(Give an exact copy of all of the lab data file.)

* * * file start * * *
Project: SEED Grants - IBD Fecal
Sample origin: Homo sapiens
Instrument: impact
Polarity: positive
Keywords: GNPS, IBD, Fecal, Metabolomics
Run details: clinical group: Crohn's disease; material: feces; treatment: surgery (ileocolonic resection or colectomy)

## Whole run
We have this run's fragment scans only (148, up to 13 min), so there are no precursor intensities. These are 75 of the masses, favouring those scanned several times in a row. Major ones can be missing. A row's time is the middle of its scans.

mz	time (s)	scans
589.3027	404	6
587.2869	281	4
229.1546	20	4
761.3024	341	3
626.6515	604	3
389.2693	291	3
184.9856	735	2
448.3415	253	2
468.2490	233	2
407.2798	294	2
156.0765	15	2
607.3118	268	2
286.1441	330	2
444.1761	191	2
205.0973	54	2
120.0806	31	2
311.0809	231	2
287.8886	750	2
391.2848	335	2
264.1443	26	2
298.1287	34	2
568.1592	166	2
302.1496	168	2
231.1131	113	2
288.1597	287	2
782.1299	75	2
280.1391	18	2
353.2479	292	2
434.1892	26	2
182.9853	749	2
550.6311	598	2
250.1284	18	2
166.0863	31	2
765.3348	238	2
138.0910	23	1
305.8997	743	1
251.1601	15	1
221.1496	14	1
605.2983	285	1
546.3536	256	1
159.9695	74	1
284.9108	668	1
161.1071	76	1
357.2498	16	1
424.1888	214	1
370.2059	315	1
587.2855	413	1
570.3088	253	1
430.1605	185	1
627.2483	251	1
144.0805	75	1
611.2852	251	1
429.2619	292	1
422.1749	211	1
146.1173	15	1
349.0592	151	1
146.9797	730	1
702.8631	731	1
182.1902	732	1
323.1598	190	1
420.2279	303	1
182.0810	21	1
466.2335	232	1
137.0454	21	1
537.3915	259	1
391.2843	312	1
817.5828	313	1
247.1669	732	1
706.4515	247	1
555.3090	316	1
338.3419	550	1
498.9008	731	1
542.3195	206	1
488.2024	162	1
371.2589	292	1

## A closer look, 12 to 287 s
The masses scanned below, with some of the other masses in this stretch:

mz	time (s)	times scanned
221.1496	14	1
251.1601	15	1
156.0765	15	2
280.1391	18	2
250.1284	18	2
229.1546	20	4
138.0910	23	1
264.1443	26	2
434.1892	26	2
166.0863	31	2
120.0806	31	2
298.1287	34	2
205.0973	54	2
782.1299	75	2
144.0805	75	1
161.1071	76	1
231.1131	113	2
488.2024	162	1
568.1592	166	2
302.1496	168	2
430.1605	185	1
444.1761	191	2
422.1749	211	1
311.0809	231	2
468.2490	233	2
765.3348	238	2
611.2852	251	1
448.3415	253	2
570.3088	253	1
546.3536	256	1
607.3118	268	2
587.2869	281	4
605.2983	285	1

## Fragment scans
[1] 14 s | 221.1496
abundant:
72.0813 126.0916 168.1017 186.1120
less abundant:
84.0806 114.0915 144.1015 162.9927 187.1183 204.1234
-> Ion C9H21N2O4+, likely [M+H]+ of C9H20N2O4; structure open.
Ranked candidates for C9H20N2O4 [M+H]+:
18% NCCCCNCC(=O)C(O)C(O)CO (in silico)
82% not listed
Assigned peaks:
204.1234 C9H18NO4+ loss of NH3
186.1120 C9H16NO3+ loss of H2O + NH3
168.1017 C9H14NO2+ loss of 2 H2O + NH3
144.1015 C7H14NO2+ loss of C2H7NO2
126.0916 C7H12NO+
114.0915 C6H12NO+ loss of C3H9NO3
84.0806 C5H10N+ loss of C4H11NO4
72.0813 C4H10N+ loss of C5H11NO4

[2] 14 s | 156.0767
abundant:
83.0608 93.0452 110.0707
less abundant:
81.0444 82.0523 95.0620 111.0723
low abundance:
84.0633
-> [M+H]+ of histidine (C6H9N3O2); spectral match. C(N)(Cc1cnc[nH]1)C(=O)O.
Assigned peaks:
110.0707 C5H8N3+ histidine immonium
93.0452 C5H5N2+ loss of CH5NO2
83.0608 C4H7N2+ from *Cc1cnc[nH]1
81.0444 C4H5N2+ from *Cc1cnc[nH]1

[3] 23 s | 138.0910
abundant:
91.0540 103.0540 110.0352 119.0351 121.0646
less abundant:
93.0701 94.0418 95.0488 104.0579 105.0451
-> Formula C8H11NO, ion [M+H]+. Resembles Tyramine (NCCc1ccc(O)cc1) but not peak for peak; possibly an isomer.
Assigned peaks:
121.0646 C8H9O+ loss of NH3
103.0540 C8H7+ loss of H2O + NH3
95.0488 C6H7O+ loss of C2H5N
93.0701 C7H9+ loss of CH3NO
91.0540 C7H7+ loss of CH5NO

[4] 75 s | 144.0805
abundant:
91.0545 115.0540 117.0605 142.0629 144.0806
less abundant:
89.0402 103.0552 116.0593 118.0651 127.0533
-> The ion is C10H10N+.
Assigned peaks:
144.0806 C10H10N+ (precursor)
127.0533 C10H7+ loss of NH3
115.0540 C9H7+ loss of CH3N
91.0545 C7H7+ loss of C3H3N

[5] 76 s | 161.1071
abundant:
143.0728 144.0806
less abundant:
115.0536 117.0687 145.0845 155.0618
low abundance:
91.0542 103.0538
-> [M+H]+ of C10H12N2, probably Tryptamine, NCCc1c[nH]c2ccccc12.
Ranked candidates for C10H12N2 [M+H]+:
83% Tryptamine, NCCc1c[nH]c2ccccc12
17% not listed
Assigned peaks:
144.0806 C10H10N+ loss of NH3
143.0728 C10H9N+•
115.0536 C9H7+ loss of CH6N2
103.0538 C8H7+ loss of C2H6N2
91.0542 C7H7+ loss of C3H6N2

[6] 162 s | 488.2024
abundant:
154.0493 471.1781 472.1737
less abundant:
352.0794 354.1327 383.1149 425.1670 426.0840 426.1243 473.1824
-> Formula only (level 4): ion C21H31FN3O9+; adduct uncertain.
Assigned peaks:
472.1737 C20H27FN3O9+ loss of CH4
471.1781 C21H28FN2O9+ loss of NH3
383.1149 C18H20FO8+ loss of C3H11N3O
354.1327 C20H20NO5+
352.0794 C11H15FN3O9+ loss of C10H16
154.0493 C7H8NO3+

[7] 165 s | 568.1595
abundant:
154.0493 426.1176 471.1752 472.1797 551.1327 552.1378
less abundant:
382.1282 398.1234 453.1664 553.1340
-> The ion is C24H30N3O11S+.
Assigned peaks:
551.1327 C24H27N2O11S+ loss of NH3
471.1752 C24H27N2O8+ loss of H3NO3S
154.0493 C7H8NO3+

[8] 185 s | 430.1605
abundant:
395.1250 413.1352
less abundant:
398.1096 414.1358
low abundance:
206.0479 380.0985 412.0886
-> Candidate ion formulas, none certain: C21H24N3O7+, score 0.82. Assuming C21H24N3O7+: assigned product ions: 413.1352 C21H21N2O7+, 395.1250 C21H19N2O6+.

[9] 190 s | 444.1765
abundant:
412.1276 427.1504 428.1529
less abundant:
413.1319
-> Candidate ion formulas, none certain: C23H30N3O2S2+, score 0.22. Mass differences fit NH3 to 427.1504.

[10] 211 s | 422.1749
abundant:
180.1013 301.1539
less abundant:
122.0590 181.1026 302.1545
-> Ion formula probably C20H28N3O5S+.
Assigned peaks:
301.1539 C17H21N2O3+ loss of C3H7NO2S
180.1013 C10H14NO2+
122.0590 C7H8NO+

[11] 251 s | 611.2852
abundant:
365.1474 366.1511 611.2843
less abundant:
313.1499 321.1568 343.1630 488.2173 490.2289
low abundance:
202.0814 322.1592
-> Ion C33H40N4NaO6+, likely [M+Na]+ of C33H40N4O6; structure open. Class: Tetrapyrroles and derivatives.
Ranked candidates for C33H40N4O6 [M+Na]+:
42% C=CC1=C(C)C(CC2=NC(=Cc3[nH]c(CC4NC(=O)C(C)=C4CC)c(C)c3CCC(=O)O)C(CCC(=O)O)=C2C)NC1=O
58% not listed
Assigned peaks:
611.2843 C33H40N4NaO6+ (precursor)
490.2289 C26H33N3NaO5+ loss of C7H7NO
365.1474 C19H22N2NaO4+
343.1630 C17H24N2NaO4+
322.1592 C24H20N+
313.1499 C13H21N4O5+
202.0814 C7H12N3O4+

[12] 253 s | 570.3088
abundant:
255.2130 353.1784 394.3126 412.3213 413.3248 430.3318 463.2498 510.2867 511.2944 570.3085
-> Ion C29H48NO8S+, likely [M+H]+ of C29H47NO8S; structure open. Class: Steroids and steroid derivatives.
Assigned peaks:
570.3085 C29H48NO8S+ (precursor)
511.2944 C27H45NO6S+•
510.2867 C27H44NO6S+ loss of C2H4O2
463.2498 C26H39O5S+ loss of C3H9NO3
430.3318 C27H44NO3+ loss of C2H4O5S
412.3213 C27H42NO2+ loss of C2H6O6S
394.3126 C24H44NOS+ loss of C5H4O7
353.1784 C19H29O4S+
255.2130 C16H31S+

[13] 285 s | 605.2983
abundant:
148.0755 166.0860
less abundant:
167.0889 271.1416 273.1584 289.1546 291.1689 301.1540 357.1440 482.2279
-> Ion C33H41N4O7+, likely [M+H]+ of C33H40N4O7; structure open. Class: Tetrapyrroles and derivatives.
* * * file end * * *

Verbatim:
Project: SEED Grants - IBD Fecal
Sample origin: Homo sapiens
Instrument: impact
Polarity: positive
Keywords: GNPS, IBD, Fecal, Metabolomics
Run details: clinical group: Crohn's disease; material: feces; treatment: surgery (ileocolonic resection or colectomy)

## Whole run
We have this run's fragment scans only (148, up to 13 min), so there are no precursor intensities. These are 75 of the masses, favouring those scanned several times in a row. Major ones can be missing. A row's time is the middle of its scans.

mz	time (s)	scans
589.3027	404	6
587.2869	281	4
229.1546	20	4
761.3024	341	3
626.6515	604	3
389.2693	291	3
184.9856	735	2
448.3415	253	2
468.2490	233	2
407.2798	294	2
156.0765	15	2
607.3118	268	2
286.1441	330	2
444.1761	191	2
205.0973	54	2
120.0806	31	2
311.0809	231	2
287.8886	750	2
391.2848	335	2
264.1443	26	2
298.1287	34	2
568.1592	166	2
302.1496	168	2
231.1131	113	2
288.1597	287	2
782.1299	75	2
280.1391	18	2
353.2479	292	2
434.1892	26	2
182.9853	749	2
550.6311	598	2
250.1284	18	2
166.0863	31	2
765.3348	238	2
138.0910	23	1
305.8997	743	1
251.1601	15	1
221.1496	14	1
605.2983	285	1
546.3536	256	1
159.9695	74	1
284.9108	668	1
161.1071	76	1
357.2498	16	1
424.1888	214	1
370.2059	315	1
587.2855	413	1
570.3088	253	1
430.1605	185	1
627.2483	251	1
144.0805	75	1
611.2852	251	1
429.2619	292	1
422.1749	211	1
146.1173	15	1
349.0592	151	1
146.9797	730	1
702.8631	731	1
182.1902	732	1
323.1598	190	1
420.2279	303	1
182.0810	21	1
466.2335	232	1
137.0454	21	1
537.3915	259	1
391.2843	312	1
817.5828	313	1
247.1669	732	1
706.4515	247	1
555.3090	316	1
338.3419	550	1
498.9008	731	1
542.3195	206	1
488.2024	162	1
371.2589	292	1

## A closer look, 12 to 287 s
The masses scanned below, with some of the other masses in this stretch:

mz	time (s)	times scanned
221.1496	14	1
251.1601	15	1
156.0765	15	2
280.1391	18	2
250.1284	18	2
229.1546	20	4
138.0910	23	1
264.1443	26	2
434.1892	26	2
166.0863	31	2
120.0806	31	2
298.1287	34	2
205.0973	54	2
782.1299	75	2
144.0805	75	1
161.1071	76	1
231.1131	113	2
488.2024	162	1
568.1592	166	2
302.1496	168	2
430.1605	185	1
444.1761	191	2
422.1749	211	1
311.0809	231	2
468.2490	233	2
765.3348	238	2
611.2852	251	1
448.3415	253	2
570.3088	253	1
546.3536	256	1
607.3118	268	2
587.2869	281	4
605.2983	285	1

## Fragment scans
[1] 14 s | 221.1496
abundant:
72.0813 126.0916 168.1017 186.1120
less abundant:
84.0806 114.0915 144.1015 162.9927 187.1183 204.1234
-> Ion C9H21N2O4+, likely [M+H]+ of C9H20N2O4; structure open.
Ranked candidates for C9H20N2O4 [M+H]+:
18% NCCCCNCC(=O)C(O)C(O)CO (in silico)
82% not listed
Assigned peaks:
204.1234 C9H18NO4+ loss of NH3
186.1120 C9H16NO3+ loss of H2O + NH3
168.1017 C9H14NO2+ loss of 2 H2O + NH3
144.1015 C7H14NO2+ loss of C2H7NO2
126.0916 C7H12NO+
114.0915 C6H12NO+ loss of C3H9NO3
84.0806 C5H10N+ loss of C4H11NO4
72.0813 C4H10N+ loss of C5H11NO4

[2] 14 s | 156.0767
abundant:
83.0608 93.0452 110.0707
less abundant:
81.0444 82.0523 95.0620 111.0723
low abundance:
84.0633
-> [M+H]+ of histidine (C6H9N3O2); spectral match. C(N)(Cc1cnc[nH]1)C(=O)O.
Assigned peaks:
110.0707 C5H8N3+ histidine immonium
93.0452 C5H5N2+ loss of CH5NO2
83.0608 C4H7N2+ from *Cc1cnc[nH]1
81.0444 C4H5N2+ from *Cc1cnc[nH]1

[3] 23 s | 138.0910
abundant:
91.0540 103.0540 110.0352 119.0351 121.0646
less abundant:
93.0701 94.0418 95.0488 104.0579 105.0451
-> Formula C8H11NO, ion [M+H]+. Resembles Tyramine (NCCc1ccc(O)cc1) but not peak for peak; possibly an isomer.
Assigned peaks:
121.0646 C8H9O+ loss of NH3
103.0540 C8H7+ loss of H2O + NH3
95.0488 C6H7O+ loss of C2H5N
93.0701 C7H9+ loss of CH3NO
91.0540 C7H7+ loss of CH5NO

[4] 75 s | 144.0805
abundant:
91.0545 115.0540 117.0605 142.0629 144.0806
less abundant:
89.0402 103.0552 116.0593 118.0651 127.0533
-> The ion is C10H10N+.
Assigned peaks:
144.0806 C10H10N+ (precursor)
127.0533 C10H7+ loss of NH3
115.0540 C9H7+ loss of CH3N
91.0545 C7H7+ loss of C3H3N

[5] 76 s | 161.1071
abundant:
143.0728 144.0806
less abundant:
115.0536 117.0687 145.0845 155.0618
low abundance:
91.0542 103.0538
-> [M+H]+ of C10H12N2, probably Tryptamine, NCCc1c[nH]c2ccccc12.
Ranked candidates for C10H12N2 [M+H]+:
83% Tryptamine, NCCc1c[nH]c2ccccc12
17% not listed
Assigned peaks:
144.0806 C10H10N+ loss of NH3
143.0728 C10H9N+•
115.0536 C9H7+ loss of CH6N2
103.0538 C8H7+ loss of C2H6N2
91.0542 C7H7+ loss of C3H6N2

[6] 162 s | 488.2024
abundant:
154.0493 471.1781 472.1737
less abundant:
352.0794 354.1327 383.1149 425.1670 426.0840 426.1243 473.1824
-> Formula only (level 4): ion C21H31FN3O9+; adduct uncertain.
Assigned peaks:
472.1737 C20H27FN3O9+ loss of CH4
471.1781 C21H28FN2O9+ loss of NH3
383.1149 C18H20FO8+ loss of C3H11N3O
354.1327 C20H20NO5+
352.0794 C11H15FN3O9+ loss of C10H16
154.0493 C7H8NO3+

[7] 165 s | 568.1595
abundant:
154.0493 426.1176 471.1752 472.1797 551.1327 552.1378
less abundant:
382.1282 398.1234 453.1664 553.1340
-> The ion is C24H30N3O11S+.
Assigned peaks:
551.1327 C24H27N2O11S+ loss of NH3
471.1752 C24H27N2O8+ loss of H3NO3S
154.0493 C7H8NO3+

[8] 185 s | 430.1605
abundant:
395.1250 413.1352
less abundant:
398.1096 414.1358
low abundance:
206.0479 380.0985 412.0886
-> Candidate ion formulas, none certain: C21H24N3O7+, score 0.82. Assuming C21H24N3O7+: assigned product ions: 413.1352 C21H21N2O7+, 395.1250 C21H19N2O6+.

[9] 190 s | 444.1765
abundant:
412.1276 427.1504 428.1529
less abundant:
413.1319
-> Candidate ion formulas, none certain: C23H30N3O2S2+, score 0.22. Mass differences fit NH3 to 427.1504.

[10] 211 s | 422.1749
abundant:
180.1013 301.1539
less abundant:
122.0590 181.1026 302.1545
-> Ion formula probably C20H28N3O5S+.
Assigned peaks:
301.1539 C17H21N2O3+ loss of C3H7NO2S
180.1013 C10H14NO2+
122.0590 C7H8NO+

[11] 251 s | 611.2852
abundant:
365.1474 366.1511 611.2843
less abundant:
313.1499 321.1568 343.1630 488.2173 490.2289
low abundance:
202.0814 322.1592
-> Ion C33H40N4NaO6+, likely [M+Na]+ of C33H40N4O6; structure open. Class: Tetrapyrroles and derivatives.
Ranked candidates for C33H40N4O6 [M+Na]+:
42% C=CC1=C(C)C(CC2=NC(=Cc3[nH]c(CC4NC(=O)C(C)=C4CC)c(C)c3CCC(=O)O)C(CCC(=O)O)=C2C)NC1=O
58% not listed
Assigned peaks:
611.2843 C33H40N4NaO6+ (precursor)
490.2289 C26H33N3NaO5+ loss of C7H7NO
365.1474 C19H22N2NaO4+
343.1630 C17H24N2NaO4+
322.1592 C24H20N+
313.1499 C13H21N4O5+
202.0814 C7H12N3O4+

[12] 253 s | 570.3088
abundant:
255.2130 353.1784 394.3126 412.3213 413.3248 430.3318 463.2498 510.2867 511.2944 570.3085
-> Ion C29H48NO8S+, likely [M+H]+ of C29H47NO8S; structure open. Class: Steroids and steroid derivatives.
Assigned peaks:
570.3085 C29H48NO8S+ (precursor)
511.2944 C27H45NO6S+•
510.2867 C27H44NO6S+ loss of C2H4O2
463.2498 C26H39O5S+ loss of C3H9NO3
430.3318 C27H44NO3+ loss of C2H4O5S
412.3213 C27H42NO2+ loss of C2H6O6S
394.3126 C24H44NOS+ loss of C5H4O7
353.1784 C19H29O4S+
255.2130 C16H31S+

[13] 285 s | 605.2983
abundant:
148.0755 166.0860
less abundant:
167.0889 271.1416 273.1584 289.1546 291.1689 301.1540 357.1440 482.2279
-> Ion C33H41N4O7+, likely [M+H]+ of C33H40N4O7; structure open. Class: Tetrapyrroles and derivatives.